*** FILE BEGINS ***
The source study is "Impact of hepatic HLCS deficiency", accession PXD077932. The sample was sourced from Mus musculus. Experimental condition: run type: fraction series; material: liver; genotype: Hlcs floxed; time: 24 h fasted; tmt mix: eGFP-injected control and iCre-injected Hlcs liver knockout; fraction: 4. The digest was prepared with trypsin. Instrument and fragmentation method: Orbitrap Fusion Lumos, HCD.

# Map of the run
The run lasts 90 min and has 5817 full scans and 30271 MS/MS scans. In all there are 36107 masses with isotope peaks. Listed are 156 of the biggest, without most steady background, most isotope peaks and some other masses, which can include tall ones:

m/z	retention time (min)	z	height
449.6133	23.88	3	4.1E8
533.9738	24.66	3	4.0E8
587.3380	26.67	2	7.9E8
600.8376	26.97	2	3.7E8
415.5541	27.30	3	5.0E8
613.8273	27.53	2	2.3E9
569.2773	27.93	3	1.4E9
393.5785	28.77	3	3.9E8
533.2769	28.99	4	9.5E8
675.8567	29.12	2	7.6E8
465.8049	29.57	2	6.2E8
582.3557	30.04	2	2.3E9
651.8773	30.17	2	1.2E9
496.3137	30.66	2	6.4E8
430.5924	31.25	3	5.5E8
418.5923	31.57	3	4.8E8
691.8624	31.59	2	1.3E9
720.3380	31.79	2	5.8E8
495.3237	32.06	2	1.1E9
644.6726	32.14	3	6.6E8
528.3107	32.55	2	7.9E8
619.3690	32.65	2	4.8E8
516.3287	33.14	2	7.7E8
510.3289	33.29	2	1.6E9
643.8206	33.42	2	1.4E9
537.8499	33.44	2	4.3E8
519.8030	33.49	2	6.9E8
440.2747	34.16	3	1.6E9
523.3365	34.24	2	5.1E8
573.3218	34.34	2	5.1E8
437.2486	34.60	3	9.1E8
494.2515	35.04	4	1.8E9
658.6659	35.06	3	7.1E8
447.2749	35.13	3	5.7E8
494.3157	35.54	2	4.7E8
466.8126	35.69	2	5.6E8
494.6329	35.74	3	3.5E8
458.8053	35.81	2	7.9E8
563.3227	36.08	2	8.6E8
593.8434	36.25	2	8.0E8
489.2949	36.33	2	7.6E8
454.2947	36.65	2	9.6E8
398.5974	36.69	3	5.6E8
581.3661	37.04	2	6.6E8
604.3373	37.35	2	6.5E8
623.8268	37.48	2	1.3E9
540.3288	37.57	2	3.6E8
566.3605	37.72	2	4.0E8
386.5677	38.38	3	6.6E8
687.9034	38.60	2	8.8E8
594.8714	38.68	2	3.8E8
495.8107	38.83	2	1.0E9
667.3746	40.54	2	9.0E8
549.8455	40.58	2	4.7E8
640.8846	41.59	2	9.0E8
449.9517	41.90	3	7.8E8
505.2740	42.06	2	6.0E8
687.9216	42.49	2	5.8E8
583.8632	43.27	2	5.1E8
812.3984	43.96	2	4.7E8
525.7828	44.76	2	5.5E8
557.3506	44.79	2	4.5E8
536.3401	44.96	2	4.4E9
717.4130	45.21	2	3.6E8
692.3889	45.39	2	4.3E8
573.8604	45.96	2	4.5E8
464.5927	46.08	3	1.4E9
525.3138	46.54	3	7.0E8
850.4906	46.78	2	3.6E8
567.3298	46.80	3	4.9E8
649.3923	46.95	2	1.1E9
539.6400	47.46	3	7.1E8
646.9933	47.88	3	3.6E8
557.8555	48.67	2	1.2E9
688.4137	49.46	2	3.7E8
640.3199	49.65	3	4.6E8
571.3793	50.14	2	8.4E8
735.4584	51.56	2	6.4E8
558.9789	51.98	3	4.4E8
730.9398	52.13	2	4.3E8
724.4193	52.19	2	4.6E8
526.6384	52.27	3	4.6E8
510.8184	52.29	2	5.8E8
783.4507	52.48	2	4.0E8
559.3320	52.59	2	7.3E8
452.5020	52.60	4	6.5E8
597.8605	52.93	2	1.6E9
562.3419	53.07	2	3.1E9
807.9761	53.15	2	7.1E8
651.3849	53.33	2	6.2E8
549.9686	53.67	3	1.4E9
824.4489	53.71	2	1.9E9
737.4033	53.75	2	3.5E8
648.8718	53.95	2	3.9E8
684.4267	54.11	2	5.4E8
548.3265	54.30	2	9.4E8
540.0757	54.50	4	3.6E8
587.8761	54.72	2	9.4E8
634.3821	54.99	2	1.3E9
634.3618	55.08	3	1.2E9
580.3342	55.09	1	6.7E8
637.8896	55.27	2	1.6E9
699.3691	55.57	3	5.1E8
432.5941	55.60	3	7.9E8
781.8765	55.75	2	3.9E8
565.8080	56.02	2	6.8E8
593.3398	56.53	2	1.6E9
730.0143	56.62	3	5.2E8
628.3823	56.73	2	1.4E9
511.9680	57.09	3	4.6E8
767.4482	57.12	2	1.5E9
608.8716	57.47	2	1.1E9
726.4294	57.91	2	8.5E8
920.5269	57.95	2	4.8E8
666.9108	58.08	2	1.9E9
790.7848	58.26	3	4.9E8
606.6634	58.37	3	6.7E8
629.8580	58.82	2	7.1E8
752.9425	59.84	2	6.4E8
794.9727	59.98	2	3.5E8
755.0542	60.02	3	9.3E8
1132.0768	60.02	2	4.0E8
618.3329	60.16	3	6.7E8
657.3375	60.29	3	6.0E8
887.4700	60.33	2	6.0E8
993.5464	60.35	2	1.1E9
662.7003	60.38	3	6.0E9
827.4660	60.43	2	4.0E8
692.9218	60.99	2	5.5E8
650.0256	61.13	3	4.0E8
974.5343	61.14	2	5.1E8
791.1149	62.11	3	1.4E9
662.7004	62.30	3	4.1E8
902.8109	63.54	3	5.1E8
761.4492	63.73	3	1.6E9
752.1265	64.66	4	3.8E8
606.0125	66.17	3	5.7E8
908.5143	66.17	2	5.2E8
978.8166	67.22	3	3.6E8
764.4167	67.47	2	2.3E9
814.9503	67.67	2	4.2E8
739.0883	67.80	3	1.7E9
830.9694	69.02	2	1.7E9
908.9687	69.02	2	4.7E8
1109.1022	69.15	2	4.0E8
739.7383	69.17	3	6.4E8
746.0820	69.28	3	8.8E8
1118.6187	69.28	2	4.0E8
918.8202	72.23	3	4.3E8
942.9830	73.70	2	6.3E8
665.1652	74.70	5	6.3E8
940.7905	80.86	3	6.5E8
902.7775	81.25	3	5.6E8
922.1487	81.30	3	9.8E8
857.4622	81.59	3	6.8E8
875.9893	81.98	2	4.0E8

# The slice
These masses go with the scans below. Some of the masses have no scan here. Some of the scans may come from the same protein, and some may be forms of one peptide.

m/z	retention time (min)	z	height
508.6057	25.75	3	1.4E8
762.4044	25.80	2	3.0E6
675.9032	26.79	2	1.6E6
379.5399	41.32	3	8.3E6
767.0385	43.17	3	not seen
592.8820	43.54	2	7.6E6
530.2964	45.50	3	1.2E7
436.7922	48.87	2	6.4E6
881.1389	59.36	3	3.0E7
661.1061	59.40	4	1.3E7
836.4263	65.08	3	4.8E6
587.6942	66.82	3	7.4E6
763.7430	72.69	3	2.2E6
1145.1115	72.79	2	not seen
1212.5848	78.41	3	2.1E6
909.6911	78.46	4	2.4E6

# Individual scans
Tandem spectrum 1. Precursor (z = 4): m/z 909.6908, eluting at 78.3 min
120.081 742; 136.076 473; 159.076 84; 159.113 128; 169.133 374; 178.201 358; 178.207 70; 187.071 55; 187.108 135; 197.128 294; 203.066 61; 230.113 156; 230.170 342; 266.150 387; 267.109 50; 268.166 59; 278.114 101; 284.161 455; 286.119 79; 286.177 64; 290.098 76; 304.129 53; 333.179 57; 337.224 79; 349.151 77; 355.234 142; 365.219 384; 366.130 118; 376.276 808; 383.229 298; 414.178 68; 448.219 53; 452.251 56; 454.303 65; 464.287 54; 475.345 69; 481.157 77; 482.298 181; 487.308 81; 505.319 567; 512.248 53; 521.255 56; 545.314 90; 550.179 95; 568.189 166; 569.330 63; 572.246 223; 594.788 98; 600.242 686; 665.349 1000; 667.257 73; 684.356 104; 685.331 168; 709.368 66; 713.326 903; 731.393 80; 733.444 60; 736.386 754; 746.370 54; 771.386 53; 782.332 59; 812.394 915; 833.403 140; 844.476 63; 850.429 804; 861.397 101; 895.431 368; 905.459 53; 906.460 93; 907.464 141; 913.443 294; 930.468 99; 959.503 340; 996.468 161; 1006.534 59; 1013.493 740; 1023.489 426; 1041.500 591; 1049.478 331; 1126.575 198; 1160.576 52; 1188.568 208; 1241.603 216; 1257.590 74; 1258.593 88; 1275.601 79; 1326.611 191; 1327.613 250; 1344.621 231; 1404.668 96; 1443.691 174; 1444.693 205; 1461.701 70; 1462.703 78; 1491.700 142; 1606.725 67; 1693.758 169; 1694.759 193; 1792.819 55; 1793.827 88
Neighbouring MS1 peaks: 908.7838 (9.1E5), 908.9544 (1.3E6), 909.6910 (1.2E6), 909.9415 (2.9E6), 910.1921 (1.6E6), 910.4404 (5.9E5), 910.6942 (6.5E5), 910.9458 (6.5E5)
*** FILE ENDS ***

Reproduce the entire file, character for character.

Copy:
The source study is "Impact of hepatic HLCS deficiency", accession PXD077932. The sample was sourced from Mus musculus. Experimental condition: run type: fraction series; material: liver; genotype: Hlcs floxed; time: 24 h fasted; tmt mix: eGFP-injected control and iCre-injected Hlcs liver knockout; fraction: 4. The digest was prepared with trypsin. Instrument and fragmentation method: Orbitrap Fusion Lumos, HCD.

# Map of the run
The run lasts 90 min and has 5817 full scans and 30271 MS/MS scans. In all there are 36107 masses with isotope peaks. Listed are 156 of the biggest, without most steady background, most isotope peaks and some other masses, which can include tall ones:

m/z	retention time (min)	z	height
449.6133	23.88	3	4.1E8
533.9738	24.66	3	4.0E8
587.3380	26.67	2	7.9E8
600.8376	26.97	2	3.7E8
415.5541	27.30	3	5.0E8
613.8273	27.53	2	2.3E9
569.2773	27.93	3	1.4E9
393.5785	28.77	3	3.9E8
533.2769	28.99	4	9.5E8
675.8567	29.12	2	7.6E8
465.8049	29.57	2	6.2E8
582.3557	30.04	2	2.3E9
651.8773	30.17	2	1.2E9
496.3137	30.66	2	6.4E8
430.5924	31.25	3	5.5E8
418.5923	31.57	3	4.8E8
691.8624	31.59	2	1.3E9
720.3380	31.79	2	5.8E8
495.3237	32.06	2	1.1E9
644.6726	32.14	3	6.6E8
528.3107	32.55	2	7.9E8
619.3690	32.65	2	4.8E8
516.3287	33.14	2	7.7E8
510.3289	33.29	2	1.6E9
643.8206	33.42	2	1.4E9
537.8499	33.44	2	4.3E8
519.8030	33.49	2	6.9E8
440.2747	34.16	3	1.6E9
523.3365	34.24	2	5.1E8
573.3218	34.34	2	5.1E8
437.2486	34.60	3	9.1E8
494.2515	35.04	4	1.8E9
658.6659	35.06	3	7.1E8
447.2749	35.13	3	5.7E8
494.3157	35.54	2	4.7E8
466.8126	35.69	2	5.6E8
494.6329	35.74	3	3.5E8
458.8053	35.81	2	7.9E8
563.3227	36.08	2	8.6E8
593.8434	36.25	2	8.0E8
489.2949	36.33	2	7.6E8
454.2947	36.65	2	9.6E8
398.5974	36.69	3	5.6E8
581.3661	37.04	2	6.6E8
604.3373	37.35	2	6.5E8
623.8268	37.48	2	1.3E9
540.3288	37.57	2	3.6E8
566.3605	37.72	2	4.0E8
386.5677	38.38	3	6.6E8
687.9034	38.60	2	8.8E8
594.8714	38.68	2	3.8E8
495.8107	38.83	2	1.0E9
667.3746	40.54	2	9.0E8
549.8455	40.58	2	4.7E8
640.8846	41.59	2	9.0E8
449.9517	41.90	3	7.8E8
505.2740	42.06	2	6.0E8
687.9216	42.49	2	5.8E8
583.8632	43.27	2	5.1E8
812.3984	43.96	2	4.7E8
525.7828	44.76	2	5.5E8
557.3506	44.79	2	4.5E8
536.3401	44.96	2	4.4E9
717.4130	45.21	2	3.6E8
692.3889	45.39	2	4.3E8
573.8604	45.96	2	4.5E8
464.5927	46.08	3	1.4E9
525.3138	46.54	3	7.0E8
850.4906	46.78	2	3.6E8
567.3298	46.80	3	4.9E8
649.3923	46.95	2	1.1E9
539.6400	47.46	3	7.1E8
646.9933	47.88	3	3.6E8
557.8555	48.67	2	1.2E9
688.4137	49.46	2	3.7E8
640.3199	49.65	3	4.6E8
571.3793	50.14	2	8.4E8
735.4584	51.56	2	6.4E8
558.9789	51.98	3	4.4E8
730.9398	52.13	2	4.3E8
724.4193	52.19	2	4.6E8
526.6384	52.27	3	4.6E8
510.8184	52.29	2	5.8E8
783.4507	52.48	2	4.0E8
559.3320	52.59	2	7.3E8
452.5020	52.60	4	6.5E8
597.8605	52.93	2	1.6E9
562.3419	53.07	2	3.1E9
807.9761	53.15	2	7.1E8
651.3849	53.33	2	6.2E8
549.9686	53.67	3	1.4E9
824.4489	53.71	2	1.9E9
737.4033	53.75	2	3.5E8
648.8718	53.95	2	3.9E8
684.4267	54.11	2	5.4E8
548.3265	54.30	2	9.4E8
540.0757	54.50	4	3.6E8
587.8761	54.72	2	9.4E8
634.3821	54.99	2	1.3E9
634.3618	55.08	3	1.2E9
580.3342	55.09	1	6.7E8
637.8896	55.27	2	1.6E9
699.3691	55.57	3	5.1E8
432.5941	55.60	3	7.9E8
781.8765	55.75	2	3.9E8
565.8080	56.02	2	6.8E8
593.3398	56.53	2	1.6E9
730.0143	56.62	3	5.2E8
628.3823	56.73	2	1.4E9
511.9680	57.09	3	4.6E8
767.4482	57.12	2	1.5E9
608.8716	57.47	2	1.1E9
726.4294	57.91	2	8.5E8
920.5269	57.95	2	4.8E8
666.9108	58.08	2	1.9E9
790.7848	58.26	3	4.9E8
606.6634	58.37	3	6.7E8
629.8580	58.82	2	7.1E8
752.9425	59.84	2	6.4E8
794.9727	59.98	2	3.5E8
755.0542	60.02	3	9.3E8
1132.0768	60.02	2	4.0E8
618.3329	60.16	3	6.7E8
657.3375	60.29	3	6.0E8
887.4700	60.33	2	6.0E8
993.5464	60.35	2	1.1E9
662.7003	60.38	3	6.0E9
827.4660	60.43	2	4.0E8
692.9218	60.99	2	5.5E8
650.0256	61.13	3	4.0E8
974.5343	61.14	2	5.1E8
791.1149	62.11	3	1.4E9
662.7004	62.30	3	4.1E8
902.8109	63.54	3	5.1E8
761.4492	63.73	3	1.6E9
752.1265	64.66	4	3.8E8
606.0125	66.17	3	5.7E8
908.5143	66.17	2	5.2E8
978.8166	67.22	3	3.6E8
764.4167	67.47	2	2.3E9
814.9503	67.67	2	4.2E8
739.0883	67.80	3	1.7E9
830.9694	69.02	2	1.7E9
908.9687	69.02	2	4.7E8
1109.1022	69.15	2	4.0E8
739.7383	69.17	3	6.4E8
746.0820	69.28	3	8.8E8
1118.6187	69.28	2	4.0E8
918.8202	72.23	3	4.3E8
942.9830	73.70	2	6.3E8
665.1652	74.70	5	6.3E8
940.7905	80.86	3	6.5E8
902.7775	81.25	3	5.6E8
922.1487	81.30	3	9.8E8
857.4622	81.59	3	6.8E8
875.9893	81.98	2	4.0E8

# The slice
These masses go with the scans below. Some of the masses have no scan here. Some of the scans may come from the same protein, and some may be forms of one peptide.

m/z	retention time (min)	z	height
508.6057	25.75	3	1.4E8
762.4044	25.80	2	3.0E6
675.9032	26.79	2	1.6E6
379.5399	41.32	3	8.3E6
767.0385	43.17	3	not seen
592.8820	43.54	2	7.6E6
530.2964	45.50	3	1.2E7
436.7922	48.87	2	6.4E6
881.1389	59.36	3	3.0E7
661.1061	59.40	4	1.3E7
836.4263	65.08	3	4.8E6
587.6942	66.82	3	7.4E6
763.7430	72.69	3	2.2E6
1145.1115	72.79	2	not seen
1212.5848	78.41	3	2.1E6
909.6911	78.46	4	2.4E6

# Individual scans
Tandem spectrum 1. Precursor (z = 4): m/z 909.6908, eluting at 78.3 min
120.081 742; 136.076 473; 159.076 84; 159.113 128; 169.133 374; 178.201 358; 178.207 70; 187.071 55; 187.108 135; 197.128 294; 203.066 61; 230.113 156; 230.170 342; 266.150 387; 267.109 50; 268.166 59; 278.114 101; 284.161 455; 286.119 79; 286.177 64; 290.098 76; 304.129 53; 333.179 57; 337.224 79; 349.151 77; 355.234 142; 365.219 384; 366.130 118; 376.276 808; 383.229 298; 414.178 68; 448.219 53; 452.251 56; 454.303 65; 464.287 54; 475.345 69; 481.157 77; 482.298 181; 487.308 81; 505.319 567; 512.248 53; 521.255 56; 545.314 90; 550.179 95; 568.189 166; 569.330 63; 572.246 223; 594.788 98; 600.242 686; 665.349 1000; 667.257 73; 684.356 104; 685.331 168; 709.368 66; 713.326 903; 731.393 80; 733.444 60; 736.386 754; 746.370 54; 771.386 53; 782.332 59; 812.394 915; 833.403 140; 844.476 63; 850.429 804; 861.397 101; 895.431 368; 905.459 53; 906.460 93; 907.464 141; 913.443 294; 930.468 99; 959.503 340; 996.468 161; 1006.534 59; 1013.493 740; 1023.489 426; 1041.500 591; 1049.478 331; 1126.575 198; 1160.576 52; 1188.568 208; 1241.603 216; 1257.590 74; 1258.593 88; 1275.601 79; 1326.611 191; 1327.613 250; 1344.621 231; 1404.668 96; 1443.691 174; 1444.693 205; 1461.701 70; 1462.703 78; 1491.700 142; 1606.725 67; 1693.758 169; 1694.759 193; 1792.819 55; 1793.827 88
Neighbouring MS1 peaks: 908.7838 (9.1E5), 908.9544 (1.3E6), 909.6910 (1.2E6), 909.9415 (2.9E6), 910.1921 (1.6E6), 910.4404 (5.9E5), 910.6942 (6.5E5), 910.9458 (6.5E5)